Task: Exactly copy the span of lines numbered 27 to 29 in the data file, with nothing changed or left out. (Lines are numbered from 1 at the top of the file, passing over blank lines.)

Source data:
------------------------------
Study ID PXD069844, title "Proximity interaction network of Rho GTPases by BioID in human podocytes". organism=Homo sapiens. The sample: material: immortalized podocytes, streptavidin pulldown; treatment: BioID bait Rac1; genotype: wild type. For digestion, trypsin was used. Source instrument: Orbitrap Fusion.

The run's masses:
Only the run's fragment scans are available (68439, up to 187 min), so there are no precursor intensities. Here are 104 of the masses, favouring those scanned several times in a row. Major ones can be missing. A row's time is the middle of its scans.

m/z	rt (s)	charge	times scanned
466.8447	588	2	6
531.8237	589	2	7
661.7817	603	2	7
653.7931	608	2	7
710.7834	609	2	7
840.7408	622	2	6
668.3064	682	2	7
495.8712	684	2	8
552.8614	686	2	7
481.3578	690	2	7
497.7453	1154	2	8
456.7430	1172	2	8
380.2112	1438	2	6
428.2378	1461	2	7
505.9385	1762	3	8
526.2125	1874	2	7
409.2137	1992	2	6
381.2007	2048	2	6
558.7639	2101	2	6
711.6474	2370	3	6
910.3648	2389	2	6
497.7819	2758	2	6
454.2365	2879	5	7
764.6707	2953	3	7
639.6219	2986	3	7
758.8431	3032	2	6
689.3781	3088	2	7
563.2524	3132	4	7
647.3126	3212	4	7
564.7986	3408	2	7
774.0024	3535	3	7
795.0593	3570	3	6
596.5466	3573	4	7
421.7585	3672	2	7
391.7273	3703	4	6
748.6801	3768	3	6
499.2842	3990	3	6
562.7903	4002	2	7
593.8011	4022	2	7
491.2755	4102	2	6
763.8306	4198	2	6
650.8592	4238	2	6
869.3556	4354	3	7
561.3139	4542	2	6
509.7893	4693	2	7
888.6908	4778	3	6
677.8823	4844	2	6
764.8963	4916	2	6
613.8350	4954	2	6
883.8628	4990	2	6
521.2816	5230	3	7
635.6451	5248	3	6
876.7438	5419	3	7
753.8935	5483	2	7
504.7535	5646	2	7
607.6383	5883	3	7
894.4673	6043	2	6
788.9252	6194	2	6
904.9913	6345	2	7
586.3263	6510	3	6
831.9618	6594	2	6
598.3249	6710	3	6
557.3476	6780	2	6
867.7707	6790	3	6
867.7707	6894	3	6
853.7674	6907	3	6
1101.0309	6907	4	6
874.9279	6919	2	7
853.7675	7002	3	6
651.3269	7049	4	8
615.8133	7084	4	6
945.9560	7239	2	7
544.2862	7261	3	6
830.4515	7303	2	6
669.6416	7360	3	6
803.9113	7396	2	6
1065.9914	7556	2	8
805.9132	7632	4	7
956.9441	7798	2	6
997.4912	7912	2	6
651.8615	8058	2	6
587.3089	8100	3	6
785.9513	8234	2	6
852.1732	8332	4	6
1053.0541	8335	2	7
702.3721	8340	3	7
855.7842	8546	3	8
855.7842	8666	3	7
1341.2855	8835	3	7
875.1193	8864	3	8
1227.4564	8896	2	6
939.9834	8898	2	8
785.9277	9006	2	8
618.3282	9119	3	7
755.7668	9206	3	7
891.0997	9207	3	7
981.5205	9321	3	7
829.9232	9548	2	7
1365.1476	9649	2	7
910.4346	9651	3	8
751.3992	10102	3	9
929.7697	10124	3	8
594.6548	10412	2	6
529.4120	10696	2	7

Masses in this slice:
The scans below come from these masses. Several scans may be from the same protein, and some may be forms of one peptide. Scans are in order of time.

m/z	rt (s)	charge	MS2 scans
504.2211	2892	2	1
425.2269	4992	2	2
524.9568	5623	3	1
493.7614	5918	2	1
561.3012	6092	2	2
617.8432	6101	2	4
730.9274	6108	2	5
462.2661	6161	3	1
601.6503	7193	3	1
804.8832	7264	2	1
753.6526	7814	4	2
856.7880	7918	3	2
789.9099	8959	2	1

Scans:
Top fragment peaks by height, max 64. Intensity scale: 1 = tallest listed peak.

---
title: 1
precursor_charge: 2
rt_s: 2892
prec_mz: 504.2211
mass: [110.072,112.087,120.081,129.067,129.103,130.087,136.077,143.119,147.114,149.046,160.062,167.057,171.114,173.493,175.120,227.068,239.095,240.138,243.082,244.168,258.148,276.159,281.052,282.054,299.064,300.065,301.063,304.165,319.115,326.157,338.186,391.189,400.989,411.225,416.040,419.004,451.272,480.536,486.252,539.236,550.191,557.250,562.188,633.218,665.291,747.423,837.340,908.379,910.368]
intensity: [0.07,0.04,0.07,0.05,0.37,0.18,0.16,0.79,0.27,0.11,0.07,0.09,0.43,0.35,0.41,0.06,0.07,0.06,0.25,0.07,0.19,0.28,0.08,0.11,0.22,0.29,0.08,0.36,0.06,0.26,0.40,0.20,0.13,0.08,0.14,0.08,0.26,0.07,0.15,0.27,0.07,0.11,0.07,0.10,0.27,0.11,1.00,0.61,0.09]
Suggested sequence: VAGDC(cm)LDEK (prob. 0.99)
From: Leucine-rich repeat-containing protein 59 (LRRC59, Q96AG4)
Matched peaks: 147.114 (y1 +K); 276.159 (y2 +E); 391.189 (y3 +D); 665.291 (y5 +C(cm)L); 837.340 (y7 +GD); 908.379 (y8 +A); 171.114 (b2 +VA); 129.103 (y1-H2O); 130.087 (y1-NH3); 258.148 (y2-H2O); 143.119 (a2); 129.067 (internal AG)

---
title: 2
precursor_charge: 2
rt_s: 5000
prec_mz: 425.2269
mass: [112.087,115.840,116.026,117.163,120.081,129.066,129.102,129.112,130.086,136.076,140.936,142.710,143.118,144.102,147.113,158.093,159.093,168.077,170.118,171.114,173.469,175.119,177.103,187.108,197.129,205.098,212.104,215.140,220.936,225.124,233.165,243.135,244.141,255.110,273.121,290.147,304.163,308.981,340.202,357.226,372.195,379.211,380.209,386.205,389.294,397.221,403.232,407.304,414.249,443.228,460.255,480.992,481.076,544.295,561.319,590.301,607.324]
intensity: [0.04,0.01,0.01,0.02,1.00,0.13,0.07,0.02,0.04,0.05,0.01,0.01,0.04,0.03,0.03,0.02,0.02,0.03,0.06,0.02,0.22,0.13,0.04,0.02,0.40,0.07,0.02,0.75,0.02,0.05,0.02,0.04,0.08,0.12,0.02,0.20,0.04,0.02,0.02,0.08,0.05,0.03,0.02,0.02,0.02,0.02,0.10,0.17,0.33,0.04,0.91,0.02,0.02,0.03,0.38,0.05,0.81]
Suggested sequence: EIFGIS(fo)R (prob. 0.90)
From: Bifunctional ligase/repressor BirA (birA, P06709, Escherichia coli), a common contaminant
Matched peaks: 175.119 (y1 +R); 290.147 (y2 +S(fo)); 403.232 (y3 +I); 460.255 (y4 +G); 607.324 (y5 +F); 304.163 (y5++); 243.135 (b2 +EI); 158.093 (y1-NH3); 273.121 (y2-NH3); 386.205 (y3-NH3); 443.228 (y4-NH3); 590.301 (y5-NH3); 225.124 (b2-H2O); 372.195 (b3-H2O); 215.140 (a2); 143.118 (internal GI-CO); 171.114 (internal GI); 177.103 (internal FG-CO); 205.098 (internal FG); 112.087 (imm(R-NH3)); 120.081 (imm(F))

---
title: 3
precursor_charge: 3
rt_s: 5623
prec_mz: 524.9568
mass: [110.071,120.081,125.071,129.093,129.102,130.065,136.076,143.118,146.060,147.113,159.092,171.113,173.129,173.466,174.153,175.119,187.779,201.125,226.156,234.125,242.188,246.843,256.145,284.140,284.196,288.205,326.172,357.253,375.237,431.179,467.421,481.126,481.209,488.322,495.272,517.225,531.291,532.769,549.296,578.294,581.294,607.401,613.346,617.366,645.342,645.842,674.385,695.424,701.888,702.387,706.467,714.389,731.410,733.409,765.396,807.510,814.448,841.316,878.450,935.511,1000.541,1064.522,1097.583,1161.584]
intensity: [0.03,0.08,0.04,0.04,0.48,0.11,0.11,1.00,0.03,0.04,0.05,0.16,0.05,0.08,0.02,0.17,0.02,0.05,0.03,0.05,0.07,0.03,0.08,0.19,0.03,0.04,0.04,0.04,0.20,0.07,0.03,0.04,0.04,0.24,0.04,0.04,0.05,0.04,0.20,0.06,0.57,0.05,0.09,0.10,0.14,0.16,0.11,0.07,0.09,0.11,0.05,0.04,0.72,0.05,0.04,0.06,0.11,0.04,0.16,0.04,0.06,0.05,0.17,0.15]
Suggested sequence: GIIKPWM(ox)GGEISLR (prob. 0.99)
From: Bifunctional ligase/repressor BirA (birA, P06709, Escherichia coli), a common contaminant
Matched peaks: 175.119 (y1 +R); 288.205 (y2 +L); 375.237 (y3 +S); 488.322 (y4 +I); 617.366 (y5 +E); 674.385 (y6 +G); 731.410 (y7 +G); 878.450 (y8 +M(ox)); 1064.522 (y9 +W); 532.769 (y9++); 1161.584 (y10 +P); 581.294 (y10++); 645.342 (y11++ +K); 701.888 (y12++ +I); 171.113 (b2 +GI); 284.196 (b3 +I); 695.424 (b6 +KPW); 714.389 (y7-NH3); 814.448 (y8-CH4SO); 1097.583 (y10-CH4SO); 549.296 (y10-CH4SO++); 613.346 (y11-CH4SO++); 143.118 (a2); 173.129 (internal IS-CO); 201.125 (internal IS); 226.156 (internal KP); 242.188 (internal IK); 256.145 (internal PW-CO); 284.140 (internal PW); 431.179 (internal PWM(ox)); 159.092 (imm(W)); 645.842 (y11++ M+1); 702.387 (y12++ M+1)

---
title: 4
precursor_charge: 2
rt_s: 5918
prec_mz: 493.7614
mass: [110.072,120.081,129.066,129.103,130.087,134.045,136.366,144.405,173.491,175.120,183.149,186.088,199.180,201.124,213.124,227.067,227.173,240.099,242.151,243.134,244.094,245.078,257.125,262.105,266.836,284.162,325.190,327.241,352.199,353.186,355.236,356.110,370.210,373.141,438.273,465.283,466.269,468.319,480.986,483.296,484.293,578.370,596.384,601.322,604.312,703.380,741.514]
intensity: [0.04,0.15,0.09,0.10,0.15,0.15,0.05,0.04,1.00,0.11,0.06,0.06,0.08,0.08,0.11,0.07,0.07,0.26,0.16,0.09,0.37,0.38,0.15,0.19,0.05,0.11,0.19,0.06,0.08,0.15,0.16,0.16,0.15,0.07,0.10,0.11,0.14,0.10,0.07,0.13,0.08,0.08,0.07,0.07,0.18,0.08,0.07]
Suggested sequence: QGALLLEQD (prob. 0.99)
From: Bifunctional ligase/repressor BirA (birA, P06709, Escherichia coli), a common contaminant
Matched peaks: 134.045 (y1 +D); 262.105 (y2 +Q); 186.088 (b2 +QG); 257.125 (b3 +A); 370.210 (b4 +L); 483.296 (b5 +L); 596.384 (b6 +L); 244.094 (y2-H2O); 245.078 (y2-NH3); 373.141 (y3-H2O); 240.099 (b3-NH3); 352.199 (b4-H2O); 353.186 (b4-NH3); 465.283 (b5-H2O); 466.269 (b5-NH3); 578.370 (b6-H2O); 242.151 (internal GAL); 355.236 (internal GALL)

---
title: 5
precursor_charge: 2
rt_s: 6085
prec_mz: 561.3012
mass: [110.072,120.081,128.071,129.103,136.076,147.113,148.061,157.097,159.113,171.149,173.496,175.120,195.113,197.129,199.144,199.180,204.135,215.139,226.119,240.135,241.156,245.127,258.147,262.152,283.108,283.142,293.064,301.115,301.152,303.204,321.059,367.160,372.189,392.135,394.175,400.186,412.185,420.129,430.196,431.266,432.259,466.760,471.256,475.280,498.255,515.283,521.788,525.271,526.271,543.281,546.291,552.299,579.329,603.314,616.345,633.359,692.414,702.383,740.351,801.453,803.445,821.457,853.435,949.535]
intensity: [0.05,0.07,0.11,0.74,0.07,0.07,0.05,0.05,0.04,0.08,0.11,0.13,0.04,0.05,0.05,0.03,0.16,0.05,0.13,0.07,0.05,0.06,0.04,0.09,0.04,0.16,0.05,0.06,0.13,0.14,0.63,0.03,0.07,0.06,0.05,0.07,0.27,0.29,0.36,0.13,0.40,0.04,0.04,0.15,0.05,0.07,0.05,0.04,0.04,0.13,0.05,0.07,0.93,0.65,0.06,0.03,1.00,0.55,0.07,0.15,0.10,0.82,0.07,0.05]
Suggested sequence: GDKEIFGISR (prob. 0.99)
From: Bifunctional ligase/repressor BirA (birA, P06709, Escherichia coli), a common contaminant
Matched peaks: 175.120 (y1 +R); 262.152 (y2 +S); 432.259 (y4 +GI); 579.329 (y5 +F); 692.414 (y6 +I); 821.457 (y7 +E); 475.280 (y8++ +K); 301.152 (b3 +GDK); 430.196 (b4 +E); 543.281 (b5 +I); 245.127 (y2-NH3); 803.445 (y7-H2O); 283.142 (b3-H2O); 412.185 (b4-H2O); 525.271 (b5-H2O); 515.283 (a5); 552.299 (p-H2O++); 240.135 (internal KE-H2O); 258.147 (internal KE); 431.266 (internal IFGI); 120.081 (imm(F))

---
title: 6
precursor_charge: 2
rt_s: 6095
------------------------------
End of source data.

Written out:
454.2365	2879	5	7
764.6707	2953	3	7
639.6219	2986	3	7